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Dean's Veneto Restaurant List

Dean Gold (Dean)

Star Ratings

* means that if you are there, it is a place to go
** means that if you are nearby, go out of your way to try it
*** means plan your day or your trip so you can go there

Why are there no zero * places? Because life it too short to drink mediocre wine and to eat at mediocre places.


**Hotel Riubiana
We sat outside on the large patio. The inside has lots of granite and is air conditioned. Service was a little brusque but very good considering it was prior to opera at the Arena. They begin dinner service at 6pm suring the opera season.

We drank a Muller Thurgau 2001 from San michael Eppian from the Alto Adige. This area is called the Sud Tyrol and the wines are somewhat Germanic in style, lighter in body, but dry. Muller Thurgau is a superb grape, with wines being spicy and herbaceous and very crisp.

They offer a huge selection of "carpaccio" of various sorts as antipasti. We had pesca spada and polpo (octopus). The swordfish was meaty and firm textures. The octopus was even better, with a nice olive oil finish. Pastas were tagliolette all'ortolano (homemade pasta with fresh vegetables) and a spectacular spaghetti con gambretti e zucchini which was a saute of small shrimp and incredibly flavorful zucchini. It was the best dish of the night. 65 euro

* for food, ** for wine Cantina Del'Arena
Piazetta Scalette Rubiani, 1, tel: 045/8032849, Piazza Bra
Seating on the Piazza, inside (air conditioned) and at a group of tables on the side seat (where we sat). The waiter tried to hustle us into a bottle of Chardonnay that had won 3 biccheiri but I wanted an Alto Adige white. Had the Elena Walsch Muller Thurgau (18 euro) followed by Quintarelli Valpolicella 1995 (37 euro). The Walsch was bright and crisp, spicy and herbal. Very nice stuff indeed! The Quintarelli was soft and charming, loaded with ripe blackberry fruit with very little tannin. Wonderful. Dinner was Sfilacci di cavallo (a sort of shredded horse jerky) on a bed of arugula with olive oil and lemon and grana, insalata di mare with wonderful seafood in an herbal dressing with tasty celery (marred by the inclusion of sirumi krab), pizza with sausage (said by Jane to be "not as good as pizza king", a local muncie indiana institution), Tortellini with spinach and ricotta (quite good), penne with octopus (not so good on the pasta part), a small plate of grilled lamb chops with simply spectacular roast potatoes, and a grilled vegetable plate. 112 euro for 3 with 55 euro being wine.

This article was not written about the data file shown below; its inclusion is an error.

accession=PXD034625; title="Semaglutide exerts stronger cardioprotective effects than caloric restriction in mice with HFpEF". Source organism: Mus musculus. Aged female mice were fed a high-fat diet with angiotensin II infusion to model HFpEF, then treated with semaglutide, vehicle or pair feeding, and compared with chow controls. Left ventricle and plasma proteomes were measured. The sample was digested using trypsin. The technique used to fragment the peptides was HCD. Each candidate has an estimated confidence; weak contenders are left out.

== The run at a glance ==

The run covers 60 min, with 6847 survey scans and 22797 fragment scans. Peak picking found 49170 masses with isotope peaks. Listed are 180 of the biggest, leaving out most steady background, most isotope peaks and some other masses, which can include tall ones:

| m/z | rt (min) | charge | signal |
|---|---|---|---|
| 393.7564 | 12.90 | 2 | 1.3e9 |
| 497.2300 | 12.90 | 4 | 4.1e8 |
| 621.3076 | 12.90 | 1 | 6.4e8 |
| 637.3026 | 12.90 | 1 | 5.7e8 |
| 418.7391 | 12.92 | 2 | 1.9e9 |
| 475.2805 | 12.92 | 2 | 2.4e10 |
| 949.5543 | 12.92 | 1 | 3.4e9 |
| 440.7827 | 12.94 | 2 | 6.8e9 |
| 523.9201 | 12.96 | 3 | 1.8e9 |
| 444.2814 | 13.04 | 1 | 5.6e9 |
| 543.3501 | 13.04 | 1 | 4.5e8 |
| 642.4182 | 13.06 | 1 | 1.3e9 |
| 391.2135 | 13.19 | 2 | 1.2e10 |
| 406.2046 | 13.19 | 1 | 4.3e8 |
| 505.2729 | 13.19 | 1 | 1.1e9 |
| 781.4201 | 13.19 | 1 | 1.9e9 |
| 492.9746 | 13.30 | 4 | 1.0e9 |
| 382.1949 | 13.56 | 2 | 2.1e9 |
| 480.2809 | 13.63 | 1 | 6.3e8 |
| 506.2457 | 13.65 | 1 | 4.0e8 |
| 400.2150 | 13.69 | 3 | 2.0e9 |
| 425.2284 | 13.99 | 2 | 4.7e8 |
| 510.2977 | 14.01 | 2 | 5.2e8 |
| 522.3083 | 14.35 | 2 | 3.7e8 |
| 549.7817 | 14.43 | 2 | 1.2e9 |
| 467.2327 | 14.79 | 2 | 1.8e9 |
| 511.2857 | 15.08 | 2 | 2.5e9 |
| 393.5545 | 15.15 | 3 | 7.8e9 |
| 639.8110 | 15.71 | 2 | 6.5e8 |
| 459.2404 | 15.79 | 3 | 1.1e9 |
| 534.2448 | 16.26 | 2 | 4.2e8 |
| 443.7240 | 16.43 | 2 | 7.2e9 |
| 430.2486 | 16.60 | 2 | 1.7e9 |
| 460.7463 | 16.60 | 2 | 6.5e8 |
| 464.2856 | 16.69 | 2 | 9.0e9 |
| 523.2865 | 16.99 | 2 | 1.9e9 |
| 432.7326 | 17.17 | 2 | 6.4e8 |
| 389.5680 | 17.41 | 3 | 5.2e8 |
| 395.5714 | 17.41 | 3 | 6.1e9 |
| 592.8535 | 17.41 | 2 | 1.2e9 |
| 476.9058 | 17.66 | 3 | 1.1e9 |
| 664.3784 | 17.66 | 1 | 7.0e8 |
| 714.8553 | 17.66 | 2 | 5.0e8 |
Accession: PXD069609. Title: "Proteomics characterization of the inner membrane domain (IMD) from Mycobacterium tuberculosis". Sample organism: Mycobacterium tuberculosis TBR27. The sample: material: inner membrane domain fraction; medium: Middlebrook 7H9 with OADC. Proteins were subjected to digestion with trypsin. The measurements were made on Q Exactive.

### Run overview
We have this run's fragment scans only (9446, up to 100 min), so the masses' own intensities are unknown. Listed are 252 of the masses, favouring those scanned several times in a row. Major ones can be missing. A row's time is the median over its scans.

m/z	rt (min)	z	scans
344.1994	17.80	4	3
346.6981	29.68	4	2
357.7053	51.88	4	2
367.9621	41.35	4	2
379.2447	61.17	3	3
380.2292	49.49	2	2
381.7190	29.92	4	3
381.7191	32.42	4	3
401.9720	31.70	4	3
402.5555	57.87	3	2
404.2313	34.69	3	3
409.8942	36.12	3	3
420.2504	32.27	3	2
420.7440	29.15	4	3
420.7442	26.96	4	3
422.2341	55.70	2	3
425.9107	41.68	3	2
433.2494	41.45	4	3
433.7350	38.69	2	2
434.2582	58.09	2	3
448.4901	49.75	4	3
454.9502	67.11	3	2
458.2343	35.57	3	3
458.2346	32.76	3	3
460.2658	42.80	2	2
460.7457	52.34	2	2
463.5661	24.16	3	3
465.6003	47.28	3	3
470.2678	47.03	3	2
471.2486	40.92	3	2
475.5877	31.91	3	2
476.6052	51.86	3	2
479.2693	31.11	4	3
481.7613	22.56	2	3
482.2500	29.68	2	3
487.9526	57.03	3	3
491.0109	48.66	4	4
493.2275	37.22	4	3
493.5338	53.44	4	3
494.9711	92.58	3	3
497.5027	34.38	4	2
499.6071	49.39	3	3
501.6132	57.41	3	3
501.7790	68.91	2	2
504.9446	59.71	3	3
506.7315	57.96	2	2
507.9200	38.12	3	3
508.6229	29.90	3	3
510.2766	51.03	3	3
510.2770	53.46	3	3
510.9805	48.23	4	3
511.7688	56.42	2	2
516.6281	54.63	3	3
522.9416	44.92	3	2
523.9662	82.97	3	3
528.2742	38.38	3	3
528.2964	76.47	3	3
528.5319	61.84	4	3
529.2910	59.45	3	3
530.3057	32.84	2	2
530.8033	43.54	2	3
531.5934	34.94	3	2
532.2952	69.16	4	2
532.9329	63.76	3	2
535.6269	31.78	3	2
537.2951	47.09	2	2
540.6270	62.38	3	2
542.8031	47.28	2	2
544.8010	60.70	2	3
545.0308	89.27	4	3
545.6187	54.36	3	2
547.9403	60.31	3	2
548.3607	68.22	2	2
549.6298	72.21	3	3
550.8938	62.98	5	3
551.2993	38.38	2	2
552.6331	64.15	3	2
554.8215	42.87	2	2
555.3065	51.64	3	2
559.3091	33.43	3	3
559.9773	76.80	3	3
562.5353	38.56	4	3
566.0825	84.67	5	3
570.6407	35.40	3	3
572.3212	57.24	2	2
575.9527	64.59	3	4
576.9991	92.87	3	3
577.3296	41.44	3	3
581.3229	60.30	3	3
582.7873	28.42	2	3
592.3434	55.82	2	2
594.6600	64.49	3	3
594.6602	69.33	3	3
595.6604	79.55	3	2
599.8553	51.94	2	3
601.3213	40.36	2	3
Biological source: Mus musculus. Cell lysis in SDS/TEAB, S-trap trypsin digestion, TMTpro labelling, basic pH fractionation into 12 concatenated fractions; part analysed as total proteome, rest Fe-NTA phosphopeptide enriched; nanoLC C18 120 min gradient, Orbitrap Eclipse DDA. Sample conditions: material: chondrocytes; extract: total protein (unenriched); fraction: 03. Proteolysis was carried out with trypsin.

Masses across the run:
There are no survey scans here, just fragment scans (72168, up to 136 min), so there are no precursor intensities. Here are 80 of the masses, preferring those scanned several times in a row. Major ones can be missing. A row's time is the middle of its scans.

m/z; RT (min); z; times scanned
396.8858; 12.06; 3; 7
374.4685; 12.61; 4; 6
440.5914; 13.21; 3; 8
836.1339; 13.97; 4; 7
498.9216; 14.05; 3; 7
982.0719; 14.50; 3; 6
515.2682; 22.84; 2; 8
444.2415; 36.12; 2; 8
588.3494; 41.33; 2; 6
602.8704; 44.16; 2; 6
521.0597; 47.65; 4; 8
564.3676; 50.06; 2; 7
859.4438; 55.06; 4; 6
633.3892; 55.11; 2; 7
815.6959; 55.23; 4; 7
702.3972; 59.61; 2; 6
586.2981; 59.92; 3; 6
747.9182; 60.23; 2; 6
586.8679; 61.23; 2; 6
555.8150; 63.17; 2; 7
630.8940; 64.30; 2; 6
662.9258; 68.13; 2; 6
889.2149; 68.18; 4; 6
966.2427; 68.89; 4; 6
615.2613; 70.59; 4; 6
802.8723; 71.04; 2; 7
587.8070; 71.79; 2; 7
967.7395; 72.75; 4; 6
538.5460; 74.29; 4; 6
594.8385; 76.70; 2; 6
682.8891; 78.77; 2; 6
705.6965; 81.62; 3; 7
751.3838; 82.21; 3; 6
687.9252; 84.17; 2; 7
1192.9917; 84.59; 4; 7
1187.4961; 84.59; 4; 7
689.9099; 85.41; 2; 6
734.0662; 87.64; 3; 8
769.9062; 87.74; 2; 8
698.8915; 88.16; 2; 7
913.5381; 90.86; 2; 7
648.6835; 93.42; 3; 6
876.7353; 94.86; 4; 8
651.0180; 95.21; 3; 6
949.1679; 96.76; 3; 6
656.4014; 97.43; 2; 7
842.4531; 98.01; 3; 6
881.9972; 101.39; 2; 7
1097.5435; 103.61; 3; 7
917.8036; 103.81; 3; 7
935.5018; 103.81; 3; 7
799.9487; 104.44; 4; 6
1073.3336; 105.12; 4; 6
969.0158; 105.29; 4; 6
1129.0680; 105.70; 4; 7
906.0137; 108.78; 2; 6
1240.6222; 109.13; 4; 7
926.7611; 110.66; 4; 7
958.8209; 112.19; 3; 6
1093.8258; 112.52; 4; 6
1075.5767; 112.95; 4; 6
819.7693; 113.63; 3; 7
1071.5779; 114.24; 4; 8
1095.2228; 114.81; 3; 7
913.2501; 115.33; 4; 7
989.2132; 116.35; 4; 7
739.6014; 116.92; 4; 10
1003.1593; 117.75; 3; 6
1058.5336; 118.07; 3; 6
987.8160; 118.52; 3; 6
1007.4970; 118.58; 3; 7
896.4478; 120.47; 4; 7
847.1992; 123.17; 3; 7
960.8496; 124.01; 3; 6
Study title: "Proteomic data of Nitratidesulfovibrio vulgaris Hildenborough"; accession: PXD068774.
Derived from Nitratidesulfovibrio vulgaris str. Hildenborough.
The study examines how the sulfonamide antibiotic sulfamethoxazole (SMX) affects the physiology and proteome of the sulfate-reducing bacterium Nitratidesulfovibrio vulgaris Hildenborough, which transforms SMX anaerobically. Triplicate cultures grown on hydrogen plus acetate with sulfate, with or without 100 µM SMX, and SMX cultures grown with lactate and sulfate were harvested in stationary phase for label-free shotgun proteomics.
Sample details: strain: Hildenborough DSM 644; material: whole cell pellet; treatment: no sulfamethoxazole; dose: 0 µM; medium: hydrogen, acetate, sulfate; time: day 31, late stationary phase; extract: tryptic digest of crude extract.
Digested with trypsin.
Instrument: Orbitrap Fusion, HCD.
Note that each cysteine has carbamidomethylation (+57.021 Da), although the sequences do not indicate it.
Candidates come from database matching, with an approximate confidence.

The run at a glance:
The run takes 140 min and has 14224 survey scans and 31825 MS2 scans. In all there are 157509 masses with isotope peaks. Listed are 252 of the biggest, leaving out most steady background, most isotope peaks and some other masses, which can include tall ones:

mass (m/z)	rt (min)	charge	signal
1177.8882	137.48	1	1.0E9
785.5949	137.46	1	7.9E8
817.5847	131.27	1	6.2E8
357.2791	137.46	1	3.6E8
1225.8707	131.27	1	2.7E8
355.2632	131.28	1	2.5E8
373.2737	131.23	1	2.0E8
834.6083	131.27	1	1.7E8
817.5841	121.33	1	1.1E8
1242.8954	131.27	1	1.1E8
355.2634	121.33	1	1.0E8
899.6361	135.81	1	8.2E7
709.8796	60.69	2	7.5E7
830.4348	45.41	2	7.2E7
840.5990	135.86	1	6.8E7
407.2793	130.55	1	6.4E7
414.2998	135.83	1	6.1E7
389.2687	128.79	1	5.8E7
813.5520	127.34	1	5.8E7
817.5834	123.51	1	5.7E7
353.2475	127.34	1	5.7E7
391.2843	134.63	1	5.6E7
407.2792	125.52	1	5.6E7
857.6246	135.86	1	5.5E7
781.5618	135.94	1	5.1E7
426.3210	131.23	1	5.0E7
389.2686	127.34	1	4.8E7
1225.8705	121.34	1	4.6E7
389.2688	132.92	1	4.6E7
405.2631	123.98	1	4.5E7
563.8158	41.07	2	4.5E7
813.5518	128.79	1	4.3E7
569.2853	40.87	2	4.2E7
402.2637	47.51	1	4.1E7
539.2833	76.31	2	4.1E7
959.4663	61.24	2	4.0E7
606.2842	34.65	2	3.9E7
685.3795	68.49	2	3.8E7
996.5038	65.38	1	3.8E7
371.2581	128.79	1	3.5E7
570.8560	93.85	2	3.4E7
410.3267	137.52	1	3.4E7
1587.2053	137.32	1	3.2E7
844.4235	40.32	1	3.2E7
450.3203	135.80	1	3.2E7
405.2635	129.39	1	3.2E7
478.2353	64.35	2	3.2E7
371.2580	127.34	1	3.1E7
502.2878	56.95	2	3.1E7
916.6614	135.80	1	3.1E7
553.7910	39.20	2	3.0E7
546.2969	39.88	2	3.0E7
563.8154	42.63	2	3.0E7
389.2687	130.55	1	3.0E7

The second time we dined there we were part of a group of 16. We drank Bussola Amarone (in abundance!) and ate well. I had the octopus and potato salad but I don't recall anything else except that the food was again good but the service and wine outstanding. The prce was quite reasonable for that large a crowd an that much wine.

The food is good to quite good and the wine was superb.

***Enoteca Cangrande
Via detro Listone, 19d, Verona, tel: 045/ 595022
This is a nothing to look at from the outside wine bar that is a wonder inside. You enter past the bar and makeshift kitchen and walk upstairs to two rooms. The inner room is non smoking. The place is air-conditioned, a real plus for summer. They have a very good selection of wines for sale either to go or for drinking there. They also have a large list of wines by the glass and Marco will off you others as well.